In the Aftermath and Long-Term

You begin to notice Symptoms of Trauma following a Traumatic Incident

  • Do not listen to your boss if s/he coerces you into returning to work, if you are not ready. Returning to work can be healing, but there is a right time and place for your return. Pay close attention to your body, mind and soul to know when and where is best for YOU.
  • Take care of yourself first.
  • Consult a specialist.

Initial Weeks/Months Post-Assault

How You May Feel

    • alone
    • isolated
    • at fault / to blame
    • disempowered
    • crazy
    • out of control
    • extremely depressed
    • on an emotional rollercoaster
    • suicidal

In the Aftermath and Long-term of a Traumatic/Critical Incident

  • Confide in a friend who can help you through the challenging moments and also celebrate the positive.
  • Join our online communities to meet other aid workers who have had similar experiences, offer and receive mutual support, and feel less alone.

Issues that May Arise for Survivors of Sexual Assault or Rape

    • You may find that some people – including colleagues, family and friends – will be uncomfortable with you. They may not know how to respond. Some may even respond inappropriately. Remember that you are not alone and that you are not to blame. If possible, reach out to close friends who you know you can trust and who you trust will understand and support you (including other survivors of sexual assault/rape), to help you to feel less alone and more understood.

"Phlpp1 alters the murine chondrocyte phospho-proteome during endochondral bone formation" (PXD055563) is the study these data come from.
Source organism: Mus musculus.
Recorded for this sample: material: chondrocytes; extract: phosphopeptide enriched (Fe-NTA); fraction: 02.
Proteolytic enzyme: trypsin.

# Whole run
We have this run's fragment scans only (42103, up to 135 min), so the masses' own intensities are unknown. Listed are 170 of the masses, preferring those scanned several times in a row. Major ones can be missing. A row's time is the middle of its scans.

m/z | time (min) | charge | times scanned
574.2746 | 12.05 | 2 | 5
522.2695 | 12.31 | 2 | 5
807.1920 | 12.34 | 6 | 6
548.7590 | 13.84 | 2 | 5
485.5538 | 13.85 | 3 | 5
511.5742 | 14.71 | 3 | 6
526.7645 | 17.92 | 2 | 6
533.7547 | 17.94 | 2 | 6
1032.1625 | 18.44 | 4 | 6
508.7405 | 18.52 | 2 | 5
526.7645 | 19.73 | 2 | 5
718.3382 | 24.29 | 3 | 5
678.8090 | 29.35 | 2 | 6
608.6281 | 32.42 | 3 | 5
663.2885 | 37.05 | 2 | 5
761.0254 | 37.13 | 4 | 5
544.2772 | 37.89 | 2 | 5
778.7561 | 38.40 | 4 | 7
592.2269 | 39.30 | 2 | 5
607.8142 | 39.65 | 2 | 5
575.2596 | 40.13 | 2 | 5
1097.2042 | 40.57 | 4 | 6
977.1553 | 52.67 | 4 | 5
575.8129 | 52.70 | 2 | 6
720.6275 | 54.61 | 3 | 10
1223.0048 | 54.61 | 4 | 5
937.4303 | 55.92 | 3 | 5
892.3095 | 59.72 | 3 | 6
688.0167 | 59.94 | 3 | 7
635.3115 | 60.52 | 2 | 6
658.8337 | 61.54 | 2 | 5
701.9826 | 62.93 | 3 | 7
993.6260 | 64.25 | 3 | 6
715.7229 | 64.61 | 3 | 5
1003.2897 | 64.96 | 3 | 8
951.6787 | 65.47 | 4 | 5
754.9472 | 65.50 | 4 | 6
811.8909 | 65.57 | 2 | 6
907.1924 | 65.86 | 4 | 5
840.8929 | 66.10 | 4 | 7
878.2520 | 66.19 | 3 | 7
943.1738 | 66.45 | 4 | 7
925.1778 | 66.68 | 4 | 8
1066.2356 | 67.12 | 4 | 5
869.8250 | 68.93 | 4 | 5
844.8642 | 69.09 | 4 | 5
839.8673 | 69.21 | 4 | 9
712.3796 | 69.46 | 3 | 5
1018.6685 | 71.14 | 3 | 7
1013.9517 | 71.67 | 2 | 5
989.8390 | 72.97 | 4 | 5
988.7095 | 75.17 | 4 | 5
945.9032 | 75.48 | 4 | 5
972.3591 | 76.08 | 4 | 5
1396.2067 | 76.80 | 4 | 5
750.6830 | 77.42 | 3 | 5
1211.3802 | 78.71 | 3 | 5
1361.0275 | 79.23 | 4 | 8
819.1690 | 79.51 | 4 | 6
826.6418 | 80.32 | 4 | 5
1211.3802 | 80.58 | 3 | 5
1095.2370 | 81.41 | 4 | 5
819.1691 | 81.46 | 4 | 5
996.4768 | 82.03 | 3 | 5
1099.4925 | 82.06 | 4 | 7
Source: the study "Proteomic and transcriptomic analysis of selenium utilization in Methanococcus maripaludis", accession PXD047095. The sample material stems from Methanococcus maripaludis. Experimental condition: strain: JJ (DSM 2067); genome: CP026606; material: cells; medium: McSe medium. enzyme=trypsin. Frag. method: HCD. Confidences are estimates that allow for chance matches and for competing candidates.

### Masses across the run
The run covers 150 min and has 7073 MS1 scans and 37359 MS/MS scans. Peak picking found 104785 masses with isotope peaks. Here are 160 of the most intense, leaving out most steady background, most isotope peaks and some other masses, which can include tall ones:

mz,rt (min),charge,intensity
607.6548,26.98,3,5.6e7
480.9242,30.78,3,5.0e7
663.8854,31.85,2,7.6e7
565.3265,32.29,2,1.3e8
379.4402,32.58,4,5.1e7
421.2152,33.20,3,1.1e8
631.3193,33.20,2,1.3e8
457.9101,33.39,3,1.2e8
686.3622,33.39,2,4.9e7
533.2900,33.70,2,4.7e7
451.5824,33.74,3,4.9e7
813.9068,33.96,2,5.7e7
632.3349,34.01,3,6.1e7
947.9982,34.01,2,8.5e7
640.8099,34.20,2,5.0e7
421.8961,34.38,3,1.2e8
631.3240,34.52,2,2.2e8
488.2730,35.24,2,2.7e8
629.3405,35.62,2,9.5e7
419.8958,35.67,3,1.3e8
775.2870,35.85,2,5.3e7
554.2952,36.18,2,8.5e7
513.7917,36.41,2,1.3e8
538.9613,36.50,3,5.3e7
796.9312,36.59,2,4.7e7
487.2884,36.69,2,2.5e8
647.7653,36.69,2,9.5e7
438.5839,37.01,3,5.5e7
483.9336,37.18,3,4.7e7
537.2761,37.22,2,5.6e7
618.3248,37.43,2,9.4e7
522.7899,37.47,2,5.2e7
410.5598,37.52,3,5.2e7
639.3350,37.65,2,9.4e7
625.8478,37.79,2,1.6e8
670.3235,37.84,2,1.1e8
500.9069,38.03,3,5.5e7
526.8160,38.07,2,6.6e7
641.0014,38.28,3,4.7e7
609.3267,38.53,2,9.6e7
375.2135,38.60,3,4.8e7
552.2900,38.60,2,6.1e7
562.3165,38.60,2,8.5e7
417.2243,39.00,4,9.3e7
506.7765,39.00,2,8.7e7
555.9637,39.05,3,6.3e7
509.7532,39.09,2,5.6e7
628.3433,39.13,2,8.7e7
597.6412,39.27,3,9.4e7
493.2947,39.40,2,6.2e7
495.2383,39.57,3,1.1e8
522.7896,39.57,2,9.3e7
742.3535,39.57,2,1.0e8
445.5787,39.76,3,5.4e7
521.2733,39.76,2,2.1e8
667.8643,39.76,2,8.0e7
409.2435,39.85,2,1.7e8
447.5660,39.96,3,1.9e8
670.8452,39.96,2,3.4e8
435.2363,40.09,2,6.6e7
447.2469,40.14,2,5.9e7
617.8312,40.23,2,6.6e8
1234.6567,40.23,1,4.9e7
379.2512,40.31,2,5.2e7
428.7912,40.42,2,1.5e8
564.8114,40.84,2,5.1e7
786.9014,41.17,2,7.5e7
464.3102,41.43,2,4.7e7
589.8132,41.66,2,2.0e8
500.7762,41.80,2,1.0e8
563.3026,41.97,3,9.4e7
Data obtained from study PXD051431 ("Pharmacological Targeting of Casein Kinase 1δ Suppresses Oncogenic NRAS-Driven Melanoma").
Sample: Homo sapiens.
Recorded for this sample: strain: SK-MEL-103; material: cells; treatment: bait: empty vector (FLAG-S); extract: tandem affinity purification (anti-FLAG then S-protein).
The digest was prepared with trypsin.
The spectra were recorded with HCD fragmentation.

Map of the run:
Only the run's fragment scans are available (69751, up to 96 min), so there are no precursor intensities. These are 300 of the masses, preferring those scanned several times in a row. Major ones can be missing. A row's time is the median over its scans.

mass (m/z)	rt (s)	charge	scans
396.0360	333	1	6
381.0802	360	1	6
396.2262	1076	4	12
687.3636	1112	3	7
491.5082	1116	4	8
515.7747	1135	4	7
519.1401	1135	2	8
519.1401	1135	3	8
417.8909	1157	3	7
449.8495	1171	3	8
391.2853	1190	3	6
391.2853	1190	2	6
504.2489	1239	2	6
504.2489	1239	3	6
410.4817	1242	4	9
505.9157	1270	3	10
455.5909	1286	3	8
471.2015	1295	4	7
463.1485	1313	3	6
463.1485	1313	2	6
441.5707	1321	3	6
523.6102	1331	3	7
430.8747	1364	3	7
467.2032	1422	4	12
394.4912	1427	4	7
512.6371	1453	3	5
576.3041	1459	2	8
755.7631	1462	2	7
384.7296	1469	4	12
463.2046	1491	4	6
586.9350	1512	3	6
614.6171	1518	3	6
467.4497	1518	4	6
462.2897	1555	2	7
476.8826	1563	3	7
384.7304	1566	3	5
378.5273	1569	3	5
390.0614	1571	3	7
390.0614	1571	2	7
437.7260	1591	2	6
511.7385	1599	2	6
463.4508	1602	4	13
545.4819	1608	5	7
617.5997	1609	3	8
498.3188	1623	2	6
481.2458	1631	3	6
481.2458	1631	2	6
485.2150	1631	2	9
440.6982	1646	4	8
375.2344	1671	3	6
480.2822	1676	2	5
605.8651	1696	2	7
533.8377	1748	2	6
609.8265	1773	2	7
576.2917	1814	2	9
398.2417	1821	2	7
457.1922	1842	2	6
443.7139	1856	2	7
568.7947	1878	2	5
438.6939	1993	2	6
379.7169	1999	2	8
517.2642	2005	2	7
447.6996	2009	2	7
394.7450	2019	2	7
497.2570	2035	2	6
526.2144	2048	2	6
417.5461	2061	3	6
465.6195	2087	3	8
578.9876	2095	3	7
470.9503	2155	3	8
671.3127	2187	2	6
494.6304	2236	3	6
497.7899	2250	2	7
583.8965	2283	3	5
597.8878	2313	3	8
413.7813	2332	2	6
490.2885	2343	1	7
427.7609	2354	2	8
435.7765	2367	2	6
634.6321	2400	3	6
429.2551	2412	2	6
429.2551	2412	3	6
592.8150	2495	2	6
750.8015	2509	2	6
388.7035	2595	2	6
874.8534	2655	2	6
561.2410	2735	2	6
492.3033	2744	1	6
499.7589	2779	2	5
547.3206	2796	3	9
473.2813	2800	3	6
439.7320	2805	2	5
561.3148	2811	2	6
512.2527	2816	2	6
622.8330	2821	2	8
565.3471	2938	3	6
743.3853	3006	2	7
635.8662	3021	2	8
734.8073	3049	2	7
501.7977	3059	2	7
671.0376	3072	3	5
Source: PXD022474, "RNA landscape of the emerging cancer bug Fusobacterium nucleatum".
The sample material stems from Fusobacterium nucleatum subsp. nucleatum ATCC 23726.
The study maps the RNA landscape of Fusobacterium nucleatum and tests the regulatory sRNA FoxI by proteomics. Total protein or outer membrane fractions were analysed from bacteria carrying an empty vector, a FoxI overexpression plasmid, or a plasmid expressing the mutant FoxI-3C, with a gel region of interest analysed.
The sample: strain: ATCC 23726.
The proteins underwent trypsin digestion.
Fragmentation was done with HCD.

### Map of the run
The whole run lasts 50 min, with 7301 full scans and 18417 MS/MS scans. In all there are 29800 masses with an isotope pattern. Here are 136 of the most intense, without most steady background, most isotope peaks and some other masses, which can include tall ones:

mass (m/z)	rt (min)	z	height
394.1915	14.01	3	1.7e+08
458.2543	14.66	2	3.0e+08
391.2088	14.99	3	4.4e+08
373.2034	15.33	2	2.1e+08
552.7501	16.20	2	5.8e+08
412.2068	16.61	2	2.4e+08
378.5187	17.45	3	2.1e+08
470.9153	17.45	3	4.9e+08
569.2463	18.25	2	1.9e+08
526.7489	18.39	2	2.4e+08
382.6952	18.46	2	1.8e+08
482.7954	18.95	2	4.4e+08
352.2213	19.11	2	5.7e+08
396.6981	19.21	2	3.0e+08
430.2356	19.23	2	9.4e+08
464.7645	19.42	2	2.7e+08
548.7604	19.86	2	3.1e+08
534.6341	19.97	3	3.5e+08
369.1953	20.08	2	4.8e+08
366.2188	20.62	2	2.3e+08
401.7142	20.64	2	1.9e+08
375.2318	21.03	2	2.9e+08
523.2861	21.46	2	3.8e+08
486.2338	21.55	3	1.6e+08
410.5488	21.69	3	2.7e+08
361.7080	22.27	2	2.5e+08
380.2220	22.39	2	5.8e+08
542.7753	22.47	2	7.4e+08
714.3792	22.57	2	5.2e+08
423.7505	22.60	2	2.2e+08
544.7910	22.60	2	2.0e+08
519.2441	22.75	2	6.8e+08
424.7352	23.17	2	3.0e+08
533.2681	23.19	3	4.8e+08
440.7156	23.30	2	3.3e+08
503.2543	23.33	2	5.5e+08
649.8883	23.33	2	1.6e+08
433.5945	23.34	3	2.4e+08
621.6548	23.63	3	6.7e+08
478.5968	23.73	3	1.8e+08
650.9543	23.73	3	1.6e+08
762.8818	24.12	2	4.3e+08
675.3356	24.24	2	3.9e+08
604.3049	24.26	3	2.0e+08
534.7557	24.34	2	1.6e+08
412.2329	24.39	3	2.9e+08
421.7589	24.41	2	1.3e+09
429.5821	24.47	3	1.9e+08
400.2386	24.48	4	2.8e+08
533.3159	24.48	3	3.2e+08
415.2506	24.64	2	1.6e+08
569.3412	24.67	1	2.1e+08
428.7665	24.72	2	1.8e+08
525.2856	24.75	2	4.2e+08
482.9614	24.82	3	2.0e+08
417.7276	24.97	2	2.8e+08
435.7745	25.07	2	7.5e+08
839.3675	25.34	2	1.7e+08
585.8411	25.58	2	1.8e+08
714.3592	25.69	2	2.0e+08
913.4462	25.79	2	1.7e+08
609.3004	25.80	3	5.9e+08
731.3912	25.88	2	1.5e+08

• Your colleagues – including those meant to support you – may take on a distanced role, seemingly protecting the office more than you. Remind them of your needs, if you are comfortable doing so, and contact appropriate supervisors and others you trust to ensure the office adequately supports you. Start documenting now any mistreatment or inappropriate response.
    • You may experience extreme emotions (sadness, anger, rage) or even an extreme state of calmness. Try to pay close attention to the physical and emotional responses you are experiencing and be sympathetic to yourself. What you are experiencing is entirely normal.

Initial Weeks/Months Post-Assault

How You May Feel

    • alone
    • isolated
    • dirty
    • distasteful
    • slutty
    • at fault / to blame
    • guilty
    • as a provoker
    • unworthy
    • shame
    • disempowered
    • crazy
    • out of control
    • extremely depressed
    • on an emotional rollercoaster
    • suicidal

Issues Sexual Assault/Rape May Surface for You

Remember

    • You are not alone.
    • You are not responsible.
    • You are not to blame.
    • You are not dirty.
    • You are not unworthy.
    • You did not consent. You were forced through the use of power (physical or emotional, with or without a weapon). You saved your life.
    • The perpetrator is dealing with internal issues (anger, power, control). The perpetrator is the one responsible and to blame.
    • The experience of sexual assault/rape is life-altering. Do not expect your life to “return to normal”, but also strive not to let the perpetrators continue to control your life. It is normal that you will remain affected and that your personal and professional lives will forever be influenced by your experience. But, strive to regain a sense of empowerment, as much as possible. It may help to communicate about your experiences with close friends/family (especially those of the same gender and/or who have had similar experiences). It may also help to join support and advocacy groups in order for you to help influence how others respond to and address sexual assault/rape and to help support others who have had similar experiences.